Death Elsewhere

Deaths Elsewhere

October 15, 2002

Ray Conniff, 85, the composer, trombone player and bandleader who won a Grammy Award for his recording of the Doctor Zhivago theme "Somewhere My Love," died Saturday at a hospital in Escondido, Calif., after falling and hitting his head. He had suffered a stroke in April.

Mr. Conniff had more than 100 recordings and produced 25 Top 40 albums for Columbia Records. He rendered such classics as "Besame Mucho," "New York, New York" and "S' Wonderful" in a career that spanned six decades.

He produced 10 gold and two platinum records. He won CBS Records' Best Selling Artist for 1962 for the recording "We Wish You A Merry Christmas."

The Ray Conniff Orchestra and Singers epitomized the lounge-singing style of the 1950s and 1960s with a mix of wordless vocal choruses and light orchestral accompaniment.

Dennis Patrick, 84, a veteran actor who played the Ewing family's banker on Dallas, was found dead Sunday after a fire a his home in Los Angeles' Hollywood Hills. The actor had a career spanning five decades, with many roles that leaned toward the macabre - including appearances on The Twilight Zone, The Alfred Hitchcock Hour and the campy 1960s soap opera Dark Shadows.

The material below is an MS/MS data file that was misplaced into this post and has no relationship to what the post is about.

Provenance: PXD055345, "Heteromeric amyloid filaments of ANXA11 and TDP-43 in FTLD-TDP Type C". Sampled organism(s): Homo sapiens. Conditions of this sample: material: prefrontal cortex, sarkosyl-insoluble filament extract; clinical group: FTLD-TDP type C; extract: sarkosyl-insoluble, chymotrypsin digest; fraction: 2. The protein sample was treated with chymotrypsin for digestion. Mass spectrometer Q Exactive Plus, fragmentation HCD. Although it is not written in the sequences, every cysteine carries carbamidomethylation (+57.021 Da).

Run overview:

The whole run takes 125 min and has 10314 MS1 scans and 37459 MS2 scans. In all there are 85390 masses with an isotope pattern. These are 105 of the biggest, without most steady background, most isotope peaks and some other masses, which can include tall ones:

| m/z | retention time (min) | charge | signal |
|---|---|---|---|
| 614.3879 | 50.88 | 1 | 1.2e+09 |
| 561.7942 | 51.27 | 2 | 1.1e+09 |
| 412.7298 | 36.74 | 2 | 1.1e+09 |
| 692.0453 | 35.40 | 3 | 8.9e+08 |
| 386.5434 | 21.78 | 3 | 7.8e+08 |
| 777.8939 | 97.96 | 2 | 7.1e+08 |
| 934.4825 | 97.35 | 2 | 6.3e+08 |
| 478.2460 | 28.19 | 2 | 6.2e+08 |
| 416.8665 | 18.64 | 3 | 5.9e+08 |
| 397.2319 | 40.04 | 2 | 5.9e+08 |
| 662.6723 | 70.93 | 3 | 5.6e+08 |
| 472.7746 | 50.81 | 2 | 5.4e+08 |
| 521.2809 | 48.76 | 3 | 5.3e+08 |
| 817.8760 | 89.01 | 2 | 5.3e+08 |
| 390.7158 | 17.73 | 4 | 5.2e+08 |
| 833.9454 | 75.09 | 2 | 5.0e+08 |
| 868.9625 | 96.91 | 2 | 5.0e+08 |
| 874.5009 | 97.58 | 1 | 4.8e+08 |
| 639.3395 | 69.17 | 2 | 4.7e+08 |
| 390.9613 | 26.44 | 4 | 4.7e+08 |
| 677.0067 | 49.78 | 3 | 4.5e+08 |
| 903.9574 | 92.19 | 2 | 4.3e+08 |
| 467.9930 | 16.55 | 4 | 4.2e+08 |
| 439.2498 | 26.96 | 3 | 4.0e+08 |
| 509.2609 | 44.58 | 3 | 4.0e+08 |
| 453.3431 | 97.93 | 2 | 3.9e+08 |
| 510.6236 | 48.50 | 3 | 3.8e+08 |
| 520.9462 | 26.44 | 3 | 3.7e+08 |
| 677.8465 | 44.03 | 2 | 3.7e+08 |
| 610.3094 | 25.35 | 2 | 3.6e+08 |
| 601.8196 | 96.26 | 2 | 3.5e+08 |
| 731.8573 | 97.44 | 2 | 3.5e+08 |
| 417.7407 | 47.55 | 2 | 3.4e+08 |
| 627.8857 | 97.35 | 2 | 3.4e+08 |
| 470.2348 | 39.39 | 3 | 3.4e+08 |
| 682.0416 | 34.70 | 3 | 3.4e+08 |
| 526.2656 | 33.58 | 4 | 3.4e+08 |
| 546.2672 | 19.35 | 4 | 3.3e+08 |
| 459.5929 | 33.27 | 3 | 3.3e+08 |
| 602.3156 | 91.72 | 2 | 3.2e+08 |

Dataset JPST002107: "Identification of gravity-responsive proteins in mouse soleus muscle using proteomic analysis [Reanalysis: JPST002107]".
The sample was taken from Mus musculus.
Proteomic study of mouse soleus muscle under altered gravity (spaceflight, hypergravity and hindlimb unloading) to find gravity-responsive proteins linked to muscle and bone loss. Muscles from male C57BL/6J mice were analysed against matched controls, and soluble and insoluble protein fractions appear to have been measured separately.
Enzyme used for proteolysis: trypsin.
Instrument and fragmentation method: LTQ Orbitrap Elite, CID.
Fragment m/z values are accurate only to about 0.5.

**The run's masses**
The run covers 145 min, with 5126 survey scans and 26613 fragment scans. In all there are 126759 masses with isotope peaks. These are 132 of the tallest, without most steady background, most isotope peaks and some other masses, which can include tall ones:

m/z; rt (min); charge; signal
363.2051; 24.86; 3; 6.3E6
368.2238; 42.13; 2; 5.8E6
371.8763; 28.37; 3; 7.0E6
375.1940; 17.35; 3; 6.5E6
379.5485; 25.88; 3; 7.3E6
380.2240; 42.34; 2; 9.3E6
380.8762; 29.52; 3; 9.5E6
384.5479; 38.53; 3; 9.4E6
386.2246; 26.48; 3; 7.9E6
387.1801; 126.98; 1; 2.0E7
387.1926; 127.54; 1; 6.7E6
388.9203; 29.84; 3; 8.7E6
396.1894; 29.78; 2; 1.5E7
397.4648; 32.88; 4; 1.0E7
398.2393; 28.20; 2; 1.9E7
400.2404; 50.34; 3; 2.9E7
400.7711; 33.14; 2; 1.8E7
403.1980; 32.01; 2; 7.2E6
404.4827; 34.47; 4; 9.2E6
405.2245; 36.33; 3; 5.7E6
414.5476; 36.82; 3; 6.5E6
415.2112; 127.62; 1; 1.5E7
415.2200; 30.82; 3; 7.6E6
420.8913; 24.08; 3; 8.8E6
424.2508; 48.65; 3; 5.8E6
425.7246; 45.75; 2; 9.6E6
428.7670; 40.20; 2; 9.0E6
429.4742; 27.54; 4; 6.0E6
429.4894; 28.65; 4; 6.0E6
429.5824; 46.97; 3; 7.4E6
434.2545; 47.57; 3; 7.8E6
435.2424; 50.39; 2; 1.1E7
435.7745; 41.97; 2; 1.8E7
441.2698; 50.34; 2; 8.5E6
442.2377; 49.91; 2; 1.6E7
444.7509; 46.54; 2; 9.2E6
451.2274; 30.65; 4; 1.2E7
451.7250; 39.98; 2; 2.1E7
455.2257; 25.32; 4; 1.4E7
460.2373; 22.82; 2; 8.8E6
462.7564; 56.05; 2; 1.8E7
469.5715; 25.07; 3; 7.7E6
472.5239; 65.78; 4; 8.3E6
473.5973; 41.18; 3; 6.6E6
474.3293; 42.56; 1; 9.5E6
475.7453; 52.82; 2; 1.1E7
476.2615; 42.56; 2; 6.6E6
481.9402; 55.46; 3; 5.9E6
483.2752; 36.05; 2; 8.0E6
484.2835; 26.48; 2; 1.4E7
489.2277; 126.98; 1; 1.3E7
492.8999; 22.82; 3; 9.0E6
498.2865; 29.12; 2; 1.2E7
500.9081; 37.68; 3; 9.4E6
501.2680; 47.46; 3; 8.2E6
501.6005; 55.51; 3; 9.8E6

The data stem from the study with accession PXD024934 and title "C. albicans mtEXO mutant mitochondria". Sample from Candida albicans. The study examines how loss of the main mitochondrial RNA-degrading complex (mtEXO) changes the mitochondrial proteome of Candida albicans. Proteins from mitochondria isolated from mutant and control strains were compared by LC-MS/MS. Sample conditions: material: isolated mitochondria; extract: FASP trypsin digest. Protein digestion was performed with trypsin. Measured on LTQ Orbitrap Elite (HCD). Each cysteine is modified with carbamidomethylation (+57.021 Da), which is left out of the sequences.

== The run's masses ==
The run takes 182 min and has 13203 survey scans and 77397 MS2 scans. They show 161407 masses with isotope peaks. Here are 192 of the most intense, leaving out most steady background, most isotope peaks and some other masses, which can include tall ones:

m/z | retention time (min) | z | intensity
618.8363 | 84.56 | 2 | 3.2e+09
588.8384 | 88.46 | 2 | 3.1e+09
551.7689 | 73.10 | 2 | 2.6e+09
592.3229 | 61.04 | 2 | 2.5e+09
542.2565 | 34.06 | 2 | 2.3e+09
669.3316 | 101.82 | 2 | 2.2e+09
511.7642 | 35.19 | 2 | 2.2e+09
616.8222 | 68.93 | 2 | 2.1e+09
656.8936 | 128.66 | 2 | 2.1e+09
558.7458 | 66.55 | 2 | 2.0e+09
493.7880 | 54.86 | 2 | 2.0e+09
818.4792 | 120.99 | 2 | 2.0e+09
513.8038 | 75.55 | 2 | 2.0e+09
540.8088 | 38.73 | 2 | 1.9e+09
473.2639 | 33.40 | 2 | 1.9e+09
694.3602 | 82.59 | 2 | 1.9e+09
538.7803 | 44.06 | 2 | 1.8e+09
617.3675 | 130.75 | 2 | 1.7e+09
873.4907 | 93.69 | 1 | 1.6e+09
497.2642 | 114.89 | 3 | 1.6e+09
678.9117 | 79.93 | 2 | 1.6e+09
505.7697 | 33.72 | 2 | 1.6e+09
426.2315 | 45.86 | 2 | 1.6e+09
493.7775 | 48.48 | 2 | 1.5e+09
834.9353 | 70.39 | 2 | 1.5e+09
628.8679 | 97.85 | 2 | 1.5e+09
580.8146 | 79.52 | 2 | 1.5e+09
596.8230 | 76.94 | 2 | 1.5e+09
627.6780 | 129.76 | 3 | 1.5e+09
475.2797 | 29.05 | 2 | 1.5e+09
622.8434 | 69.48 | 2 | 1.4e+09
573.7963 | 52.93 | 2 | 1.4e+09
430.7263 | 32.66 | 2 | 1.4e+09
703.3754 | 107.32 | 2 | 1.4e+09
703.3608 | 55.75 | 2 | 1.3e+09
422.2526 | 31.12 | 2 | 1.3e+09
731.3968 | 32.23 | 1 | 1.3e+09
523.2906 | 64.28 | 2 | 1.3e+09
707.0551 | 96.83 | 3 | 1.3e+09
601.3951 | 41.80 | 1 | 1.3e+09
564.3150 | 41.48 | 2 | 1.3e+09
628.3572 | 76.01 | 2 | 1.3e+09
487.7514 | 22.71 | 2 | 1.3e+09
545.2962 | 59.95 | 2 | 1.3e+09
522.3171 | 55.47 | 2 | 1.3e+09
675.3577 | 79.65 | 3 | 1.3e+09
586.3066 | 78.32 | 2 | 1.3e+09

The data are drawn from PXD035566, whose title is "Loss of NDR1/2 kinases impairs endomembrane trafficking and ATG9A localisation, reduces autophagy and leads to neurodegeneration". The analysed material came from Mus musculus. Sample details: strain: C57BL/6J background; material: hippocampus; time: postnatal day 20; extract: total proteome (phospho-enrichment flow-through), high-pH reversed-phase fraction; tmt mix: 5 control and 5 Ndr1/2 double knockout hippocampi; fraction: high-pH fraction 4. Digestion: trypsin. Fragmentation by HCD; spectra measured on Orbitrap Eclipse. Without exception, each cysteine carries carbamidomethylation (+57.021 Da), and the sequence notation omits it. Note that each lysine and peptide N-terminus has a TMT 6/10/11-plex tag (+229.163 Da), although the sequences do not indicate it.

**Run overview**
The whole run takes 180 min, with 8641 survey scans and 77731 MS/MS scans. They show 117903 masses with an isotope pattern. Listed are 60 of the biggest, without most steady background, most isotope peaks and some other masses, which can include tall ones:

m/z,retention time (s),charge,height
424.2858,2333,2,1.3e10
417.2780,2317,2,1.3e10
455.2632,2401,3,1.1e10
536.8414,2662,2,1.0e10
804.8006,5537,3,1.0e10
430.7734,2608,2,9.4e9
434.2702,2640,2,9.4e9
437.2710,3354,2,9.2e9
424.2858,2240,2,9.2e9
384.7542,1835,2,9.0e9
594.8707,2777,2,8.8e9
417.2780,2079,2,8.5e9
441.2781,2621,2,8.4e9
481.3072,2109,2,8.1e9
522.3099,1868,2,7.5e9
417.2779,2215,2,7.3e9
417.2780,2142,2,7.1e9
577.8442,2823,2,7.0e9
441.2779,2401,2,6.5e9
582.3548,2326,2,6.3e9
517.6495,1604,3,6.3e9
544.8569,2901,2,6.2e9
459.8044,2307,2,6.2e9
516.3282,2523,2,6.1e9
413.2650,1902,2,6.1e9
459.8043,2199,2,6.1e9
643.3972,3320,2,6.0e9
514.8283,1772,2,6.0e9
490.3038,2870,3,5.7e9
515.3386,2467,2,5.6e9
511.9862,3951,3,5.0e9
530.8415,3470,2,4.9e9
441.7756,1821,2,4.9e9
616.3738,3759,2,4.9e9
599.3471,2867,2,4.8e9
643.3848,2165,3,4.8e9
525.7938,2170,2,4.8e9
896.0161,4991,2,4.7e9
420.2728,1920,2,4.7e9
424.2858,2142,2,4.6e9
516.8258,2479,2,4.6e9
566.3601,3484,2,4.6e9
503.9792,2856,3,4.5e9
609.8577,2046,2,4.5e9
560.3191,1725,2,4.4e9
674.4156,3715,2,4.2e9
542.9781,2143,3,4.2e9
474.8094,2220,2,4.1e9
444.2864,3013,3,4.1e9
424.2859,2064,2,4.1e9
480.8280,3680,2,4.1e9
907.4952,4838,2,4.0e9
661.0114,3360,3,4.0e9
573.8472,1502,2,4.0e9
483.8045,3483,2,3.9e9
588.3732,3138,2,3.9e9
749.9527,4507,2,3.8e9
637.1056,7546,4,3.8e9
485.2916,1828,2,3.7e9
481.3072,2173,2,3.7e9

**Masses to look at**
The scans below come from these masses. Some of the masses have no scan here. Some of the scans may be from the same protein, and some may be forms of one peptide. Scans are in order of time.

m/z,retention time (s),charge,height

His more recent appearances included the 1988 TV miniseries War and Remembrance and the 1994 movie The Air Up There. He was on the long-running prime-time soap Dallas from 1979 to 1984 as Vaughn Leland, a banker who is double-crossed by the show's scheming J.R. Ewing.

He was the second performer to die in a house fire in the city in less than a week. Actress Teresa Graves, who starred as a sassy undercover cop in the 1970s television police drama Get Christie Love!, died Thursday in a fire at her home. She was 54.

L.H. Fountain, 89, who served in Congress for three decades, died Thursday in Raleigh, N.C., after a long illness. He represented North Carolina's 2nd District from 1953 to 1983, championing consumer issues and leading investigations into federal agency corruption.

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